Falling tax revenue pushes UK borrowing to £600m
By Vivienne Russell | 21 August 2012
The government was required to borrow £600m last month following a slump of almost 20% in corporation tax receipts, figures from the Office for National Statistics and the Treasury revealed today.
This compares poorly with July 2011, when the government recorded a £2.8bn surplus, and prompted economists to warn that the government was set to overshoot the Office for Budget Responsibility’s borrowing forecast.
July is usually a strong fiscal month due to quarterly corporation tax receipts and self-assessment income tax returns. Data published showed that, while income and capital gains tax receipts were broadly consistent with the amount collected last July, corporation tax revenue fell from £8.8bn to £7.1bn, a decline of 19.3%.
The figures also showed the government ran a £1.2bn current budget surplus last month, although this was £3bn lower than in July 2011 when the surplus was £4.2bn.
Nida Ali, economic adviser to Ernst & Young’s Item Club, said the public finances ‘seem to be going from bad to worse with every successive month’.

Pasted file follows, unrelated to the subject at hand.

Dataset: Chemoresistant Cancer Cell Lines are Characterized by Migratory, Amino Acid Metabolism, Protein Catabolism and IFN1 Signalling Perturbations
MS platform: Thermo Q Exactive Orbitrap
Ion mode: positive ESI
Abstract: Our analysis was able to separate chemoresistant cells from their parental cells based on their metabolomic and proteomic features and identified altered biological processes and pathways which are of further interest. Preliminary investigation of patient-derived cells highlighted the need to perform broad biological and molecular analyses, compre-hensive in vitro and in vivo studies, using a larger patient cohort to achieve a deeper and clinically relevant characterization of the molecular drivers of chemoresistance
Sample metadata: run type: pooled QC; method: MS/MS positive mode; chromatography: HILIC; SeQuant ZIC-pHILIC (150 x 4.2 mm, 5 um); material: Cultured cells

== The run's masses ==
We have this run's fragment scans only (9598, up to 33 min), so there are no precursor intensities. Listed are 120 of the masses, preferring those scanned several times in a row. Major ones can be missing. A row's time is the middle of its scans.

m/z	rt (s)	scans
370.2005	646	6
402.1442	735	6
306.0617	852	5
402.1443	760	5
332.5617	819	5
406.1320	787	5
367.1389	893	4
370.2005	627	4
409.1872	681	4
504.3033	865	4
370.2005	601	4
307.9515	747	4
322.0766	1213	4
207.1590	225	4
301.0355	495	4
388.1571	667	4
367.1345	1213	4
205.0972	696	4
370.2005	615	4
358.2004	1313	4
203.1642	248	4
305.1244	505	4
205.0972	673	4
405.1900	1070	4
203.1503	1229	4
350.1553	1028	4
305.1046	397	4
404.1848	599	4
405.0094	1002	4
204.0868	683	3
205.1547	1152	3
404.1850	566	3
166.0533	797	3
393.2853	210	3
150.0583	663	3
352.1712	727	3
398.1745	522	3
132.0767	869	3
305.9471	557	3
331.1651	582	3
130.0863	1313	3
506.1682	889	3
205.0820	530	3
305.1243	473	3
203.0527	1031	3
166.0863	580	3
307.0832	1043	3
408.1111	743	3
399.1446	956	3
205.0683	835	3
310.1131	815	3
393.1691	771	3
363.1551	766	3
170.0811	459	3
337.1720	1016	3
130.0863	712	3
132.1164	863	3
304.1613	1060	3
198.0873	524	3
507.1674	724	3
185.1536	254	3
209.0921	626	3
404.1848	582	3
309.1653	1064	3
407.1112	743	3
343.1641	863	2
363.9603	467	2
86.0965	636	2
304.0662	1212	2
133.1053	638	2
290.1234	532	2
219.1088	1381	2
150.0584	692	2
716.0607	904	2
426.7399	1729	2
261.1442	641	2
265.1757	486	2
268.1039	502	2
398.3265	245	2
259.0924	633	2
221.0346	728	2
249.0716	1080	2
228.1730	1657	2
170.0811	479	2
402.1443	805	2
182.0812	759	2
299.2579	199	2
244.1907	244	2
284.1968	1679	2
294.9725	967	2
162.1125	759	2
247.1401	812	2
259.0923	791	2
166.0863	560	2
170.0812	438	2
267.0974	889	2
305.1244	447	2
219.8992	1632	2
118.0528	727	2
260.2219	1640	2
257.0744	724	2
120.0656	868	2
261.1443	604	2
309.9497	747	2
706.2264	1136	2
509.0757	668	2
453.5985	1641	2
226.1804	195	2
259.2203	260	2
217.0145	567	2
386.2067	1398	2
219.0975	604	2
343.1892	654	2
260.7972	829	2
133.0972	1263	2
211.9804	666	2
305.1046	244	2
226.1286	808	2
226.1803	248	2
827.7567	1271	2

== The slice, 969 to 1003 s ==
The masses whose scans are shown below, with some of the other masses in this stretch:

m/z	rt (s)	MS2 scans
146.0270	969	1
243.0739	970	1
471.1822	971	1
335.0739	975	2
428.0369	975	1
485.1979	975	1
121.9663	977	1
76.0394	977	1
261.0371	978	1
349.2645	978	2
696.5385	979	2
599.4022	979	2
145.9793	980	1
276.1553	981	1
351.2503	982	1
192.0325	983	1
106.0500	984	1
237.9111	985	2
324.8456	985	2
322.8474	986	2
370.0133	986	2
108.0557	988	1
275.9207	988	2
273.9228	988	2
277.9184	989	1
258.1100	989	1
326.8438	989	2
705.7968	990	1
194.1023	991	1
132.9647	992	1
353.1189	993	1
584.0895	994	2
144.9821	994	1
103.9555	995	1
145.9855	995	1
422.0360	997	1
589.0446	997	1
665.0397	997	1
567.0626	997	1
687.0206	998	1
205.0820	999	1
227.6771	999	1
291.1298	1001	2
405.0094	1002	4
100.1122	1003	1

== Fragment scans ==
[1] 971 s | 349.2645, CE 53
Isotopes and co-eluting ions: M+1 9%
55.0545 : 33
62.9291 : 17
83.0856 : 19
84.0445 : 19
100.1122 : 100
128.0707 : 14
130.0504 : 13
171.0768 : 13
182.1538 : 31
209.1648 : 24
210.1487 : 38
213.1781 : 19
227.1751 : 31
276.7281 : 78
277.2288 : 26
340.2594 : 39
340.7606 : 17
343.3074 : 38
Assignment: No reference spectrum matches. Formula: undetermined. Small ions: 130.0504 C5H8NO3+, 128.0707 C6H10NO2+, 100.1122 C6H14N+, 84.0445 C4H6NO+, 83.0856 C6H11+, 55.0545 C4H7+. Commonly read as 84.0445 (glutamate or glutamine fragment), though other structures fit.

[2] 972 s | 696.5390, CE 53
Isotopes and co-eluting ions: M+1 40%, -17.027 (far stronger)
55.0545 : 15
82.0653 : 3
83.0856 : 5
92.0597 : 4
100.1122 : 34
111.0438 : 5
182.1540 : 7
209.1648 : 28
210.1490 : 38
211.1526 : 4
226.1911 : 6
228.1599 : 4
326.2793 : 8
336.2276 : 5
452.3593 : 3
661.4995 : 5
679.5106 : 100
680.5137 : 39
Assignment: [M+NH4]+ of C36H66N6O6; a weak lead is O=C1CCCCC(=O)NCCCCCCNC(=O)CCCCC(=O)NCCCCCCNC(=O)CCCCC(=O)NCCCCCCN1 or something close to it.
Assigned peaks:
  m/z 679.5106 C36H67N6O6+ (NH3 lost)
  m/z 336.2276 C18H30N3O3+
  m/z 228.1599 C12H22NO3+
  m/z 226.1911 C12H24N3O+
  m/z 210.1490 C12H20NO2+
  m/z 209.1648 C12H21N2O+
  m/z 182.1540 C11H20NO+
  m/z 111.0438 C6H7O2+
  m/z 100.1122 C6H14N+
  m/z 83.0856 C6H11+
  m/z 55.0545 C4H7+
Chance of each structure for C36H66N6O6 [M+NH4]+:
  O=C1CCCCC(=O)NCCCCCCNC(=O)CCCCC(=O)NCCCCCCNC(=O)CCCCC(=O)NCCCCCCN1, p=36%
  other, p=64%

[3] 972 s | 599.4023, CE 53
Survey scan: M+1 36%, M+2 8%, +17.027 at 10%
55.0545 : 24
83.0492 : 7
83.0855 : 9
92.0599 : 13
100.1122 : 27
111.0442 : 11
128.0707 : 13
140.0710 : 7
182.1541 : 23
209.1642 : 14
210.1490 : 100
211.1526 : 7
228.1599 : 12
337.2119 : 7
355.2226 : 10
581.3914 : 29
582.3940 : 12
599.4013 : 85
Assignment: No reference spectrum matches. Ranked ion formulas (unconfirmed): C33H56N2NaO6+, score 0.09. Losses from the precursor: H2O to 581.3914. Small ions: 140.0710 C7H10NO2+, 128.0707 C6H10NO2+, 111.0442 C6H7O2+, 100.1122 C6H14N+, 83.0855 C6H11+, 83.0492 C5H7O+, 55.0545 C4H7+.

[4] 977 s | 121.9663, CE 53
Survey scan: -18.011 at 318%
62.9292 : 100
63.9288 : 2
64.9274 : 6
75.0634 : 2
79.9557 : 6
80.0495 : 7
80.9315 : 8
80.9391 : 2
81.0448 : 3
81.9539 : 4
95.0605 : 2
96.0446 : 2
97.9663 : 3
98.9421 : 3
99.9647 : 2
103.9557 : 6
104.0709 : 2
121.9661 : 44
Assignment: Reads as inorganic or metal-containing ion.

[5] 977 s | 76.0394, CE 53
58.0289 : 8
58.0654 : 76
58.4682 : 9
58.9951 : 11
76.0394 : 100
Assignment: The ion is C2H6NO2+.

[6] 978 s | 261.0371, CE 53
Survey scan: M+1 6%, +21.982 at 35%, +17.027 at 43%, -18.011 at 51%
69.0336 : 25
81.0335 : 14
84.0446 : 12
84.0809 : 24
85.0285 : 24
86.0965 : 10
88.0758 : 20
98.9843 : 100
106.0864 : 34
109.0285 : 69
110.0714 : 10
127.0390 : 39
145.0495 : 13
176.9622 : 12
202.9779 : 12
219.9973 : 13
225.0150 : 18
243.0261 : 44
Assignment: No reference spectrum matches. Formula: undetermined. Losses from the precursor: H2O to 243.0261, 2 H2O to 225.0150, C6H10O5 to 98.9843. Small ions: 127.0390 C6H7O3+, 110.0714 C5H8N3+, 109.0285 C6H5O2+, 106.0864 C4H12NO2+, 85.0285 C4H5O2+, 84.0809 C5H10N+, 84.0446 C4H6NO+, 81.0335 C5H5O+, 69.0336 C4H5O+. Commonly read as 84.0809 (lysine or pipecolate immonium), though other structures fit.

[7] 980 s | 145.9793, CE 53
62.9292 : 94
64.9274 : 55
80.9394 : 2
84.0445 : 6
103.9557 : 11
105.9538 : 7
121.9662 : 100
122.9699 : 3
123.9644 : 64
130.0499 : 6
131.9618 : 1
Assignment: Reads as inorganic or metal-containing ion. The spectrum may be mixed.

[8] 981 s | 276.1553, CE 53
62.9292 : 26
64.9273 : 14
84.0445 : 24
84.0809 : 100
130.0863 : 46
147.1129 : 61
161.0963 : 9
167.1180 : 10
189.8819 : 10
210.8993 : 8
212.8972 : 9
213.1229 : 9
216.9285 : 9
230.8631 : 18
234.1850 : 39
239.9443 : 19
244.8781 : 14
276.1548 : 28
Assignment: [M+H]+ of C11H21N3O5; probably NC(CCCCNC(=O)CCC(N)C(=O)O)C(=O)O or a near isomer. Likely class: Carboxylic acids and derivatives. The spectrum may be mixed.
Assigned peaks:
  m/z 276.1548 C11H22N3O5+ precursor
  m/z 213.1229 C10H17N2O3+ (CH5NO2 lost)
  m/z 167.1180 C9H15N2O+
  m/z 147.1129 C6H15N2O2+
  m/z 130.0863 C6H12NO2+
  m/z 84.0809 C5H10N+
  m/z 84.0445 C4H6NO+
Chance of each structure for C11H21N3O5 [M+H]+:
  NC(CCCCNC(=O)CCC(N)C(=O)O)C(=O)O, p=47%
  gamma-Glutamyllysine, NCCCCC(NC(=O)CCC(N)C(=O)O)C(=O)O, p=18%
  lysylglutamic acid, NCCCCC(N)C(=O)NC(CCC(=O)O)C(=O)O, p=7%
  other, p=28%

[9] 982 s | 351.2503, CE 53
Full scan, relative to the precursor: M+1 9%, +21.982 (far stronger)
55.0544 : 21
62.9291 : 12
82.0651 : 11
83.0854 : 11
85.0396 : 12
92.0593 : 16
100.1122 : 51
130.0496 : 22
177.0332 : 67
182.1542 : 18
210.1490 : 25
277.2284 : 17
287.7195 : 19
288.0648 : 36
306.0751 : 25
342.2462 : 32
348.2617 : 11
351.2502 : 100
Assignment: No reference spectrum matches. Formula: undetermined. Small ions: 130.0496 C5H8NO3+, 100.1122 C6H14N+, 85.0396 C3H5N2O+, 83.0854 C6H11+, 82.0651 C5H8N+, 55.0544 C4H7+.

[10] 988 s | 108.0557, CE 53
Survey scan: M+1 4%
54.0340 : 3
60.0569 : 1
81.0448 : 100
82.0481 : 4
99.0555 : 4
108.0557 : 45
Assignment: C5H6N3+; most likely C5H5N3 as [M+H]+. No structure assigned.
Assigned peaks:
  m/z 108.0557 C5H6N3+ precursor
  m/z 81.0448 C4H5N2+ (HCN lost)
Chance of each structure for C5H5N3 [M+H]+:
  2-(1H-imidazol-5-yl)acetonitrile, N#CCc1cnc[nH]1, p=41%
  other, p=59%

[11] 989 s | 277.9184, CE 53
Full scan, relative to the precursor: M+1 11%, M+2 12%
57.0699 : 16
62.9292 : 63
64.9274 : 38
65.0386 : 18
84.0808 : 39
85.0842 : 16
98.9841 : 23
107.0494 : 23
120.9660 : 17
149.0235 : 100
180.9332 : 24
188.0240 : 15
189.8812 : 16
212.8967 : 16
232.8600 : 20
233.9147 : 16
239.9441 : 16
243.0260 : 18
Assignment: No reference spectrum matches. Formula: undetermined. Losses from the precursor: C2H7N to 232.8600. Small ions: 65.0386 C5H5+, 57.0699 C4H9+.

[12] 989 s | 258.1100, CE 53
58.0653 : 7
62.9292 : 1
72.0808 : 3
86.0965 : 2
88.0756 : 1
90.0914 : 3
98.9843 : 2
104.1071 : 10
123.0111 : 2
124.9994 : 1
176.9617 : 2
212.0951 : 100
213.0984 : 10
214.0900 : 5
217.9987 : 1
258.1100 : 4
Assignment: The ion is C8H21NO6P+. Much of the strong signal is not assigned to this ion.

She added: ‘Part of the increase in July’s borrowing can be attributed to a fall in corporation tax receipts but, for the most part, the increase in borrowing is because of overall weakness in the domestic economy.
‘The jump in government spending and decline in revenues is a genuine cause for concern.’
Vicky Redwood, UK economist at Capital Economics, said the figures ‘continue the deterioration seen over the past few months’. She predicted that the government would be required to borrow £35bn over and above the £120bn forecast by the OBR.
‘And with the recovery falling well short of the OBR’s expectations, we think that the government will struggle to cut borrowing at all next year either,’ Redwood added.
The Institute for Fiscal Studies agreed that the public finance figures continued to be ‘disappointing’.
‘The government will need receipts to grow more rapidly and spending growth to slow over the remainder of the year if they are to meet the OBR's latest forecast that borrowing will fall from £125bn last year to around £122bn this year,’ said Rowena Crawford, the IFS's senior research economist.
‘However, it is still early in the financial year and we should be cautious about inferring too much from data on only the first four months.’
The Treasury also said it was too early in the year to draw firm conclusions about the year as a whole. A spokesman added: ‘The government remains committed to the credible plan we have set out to deal with Britain’s debts, and today’s numbers emphasise how risky it would be to deliberately increase borrowing.’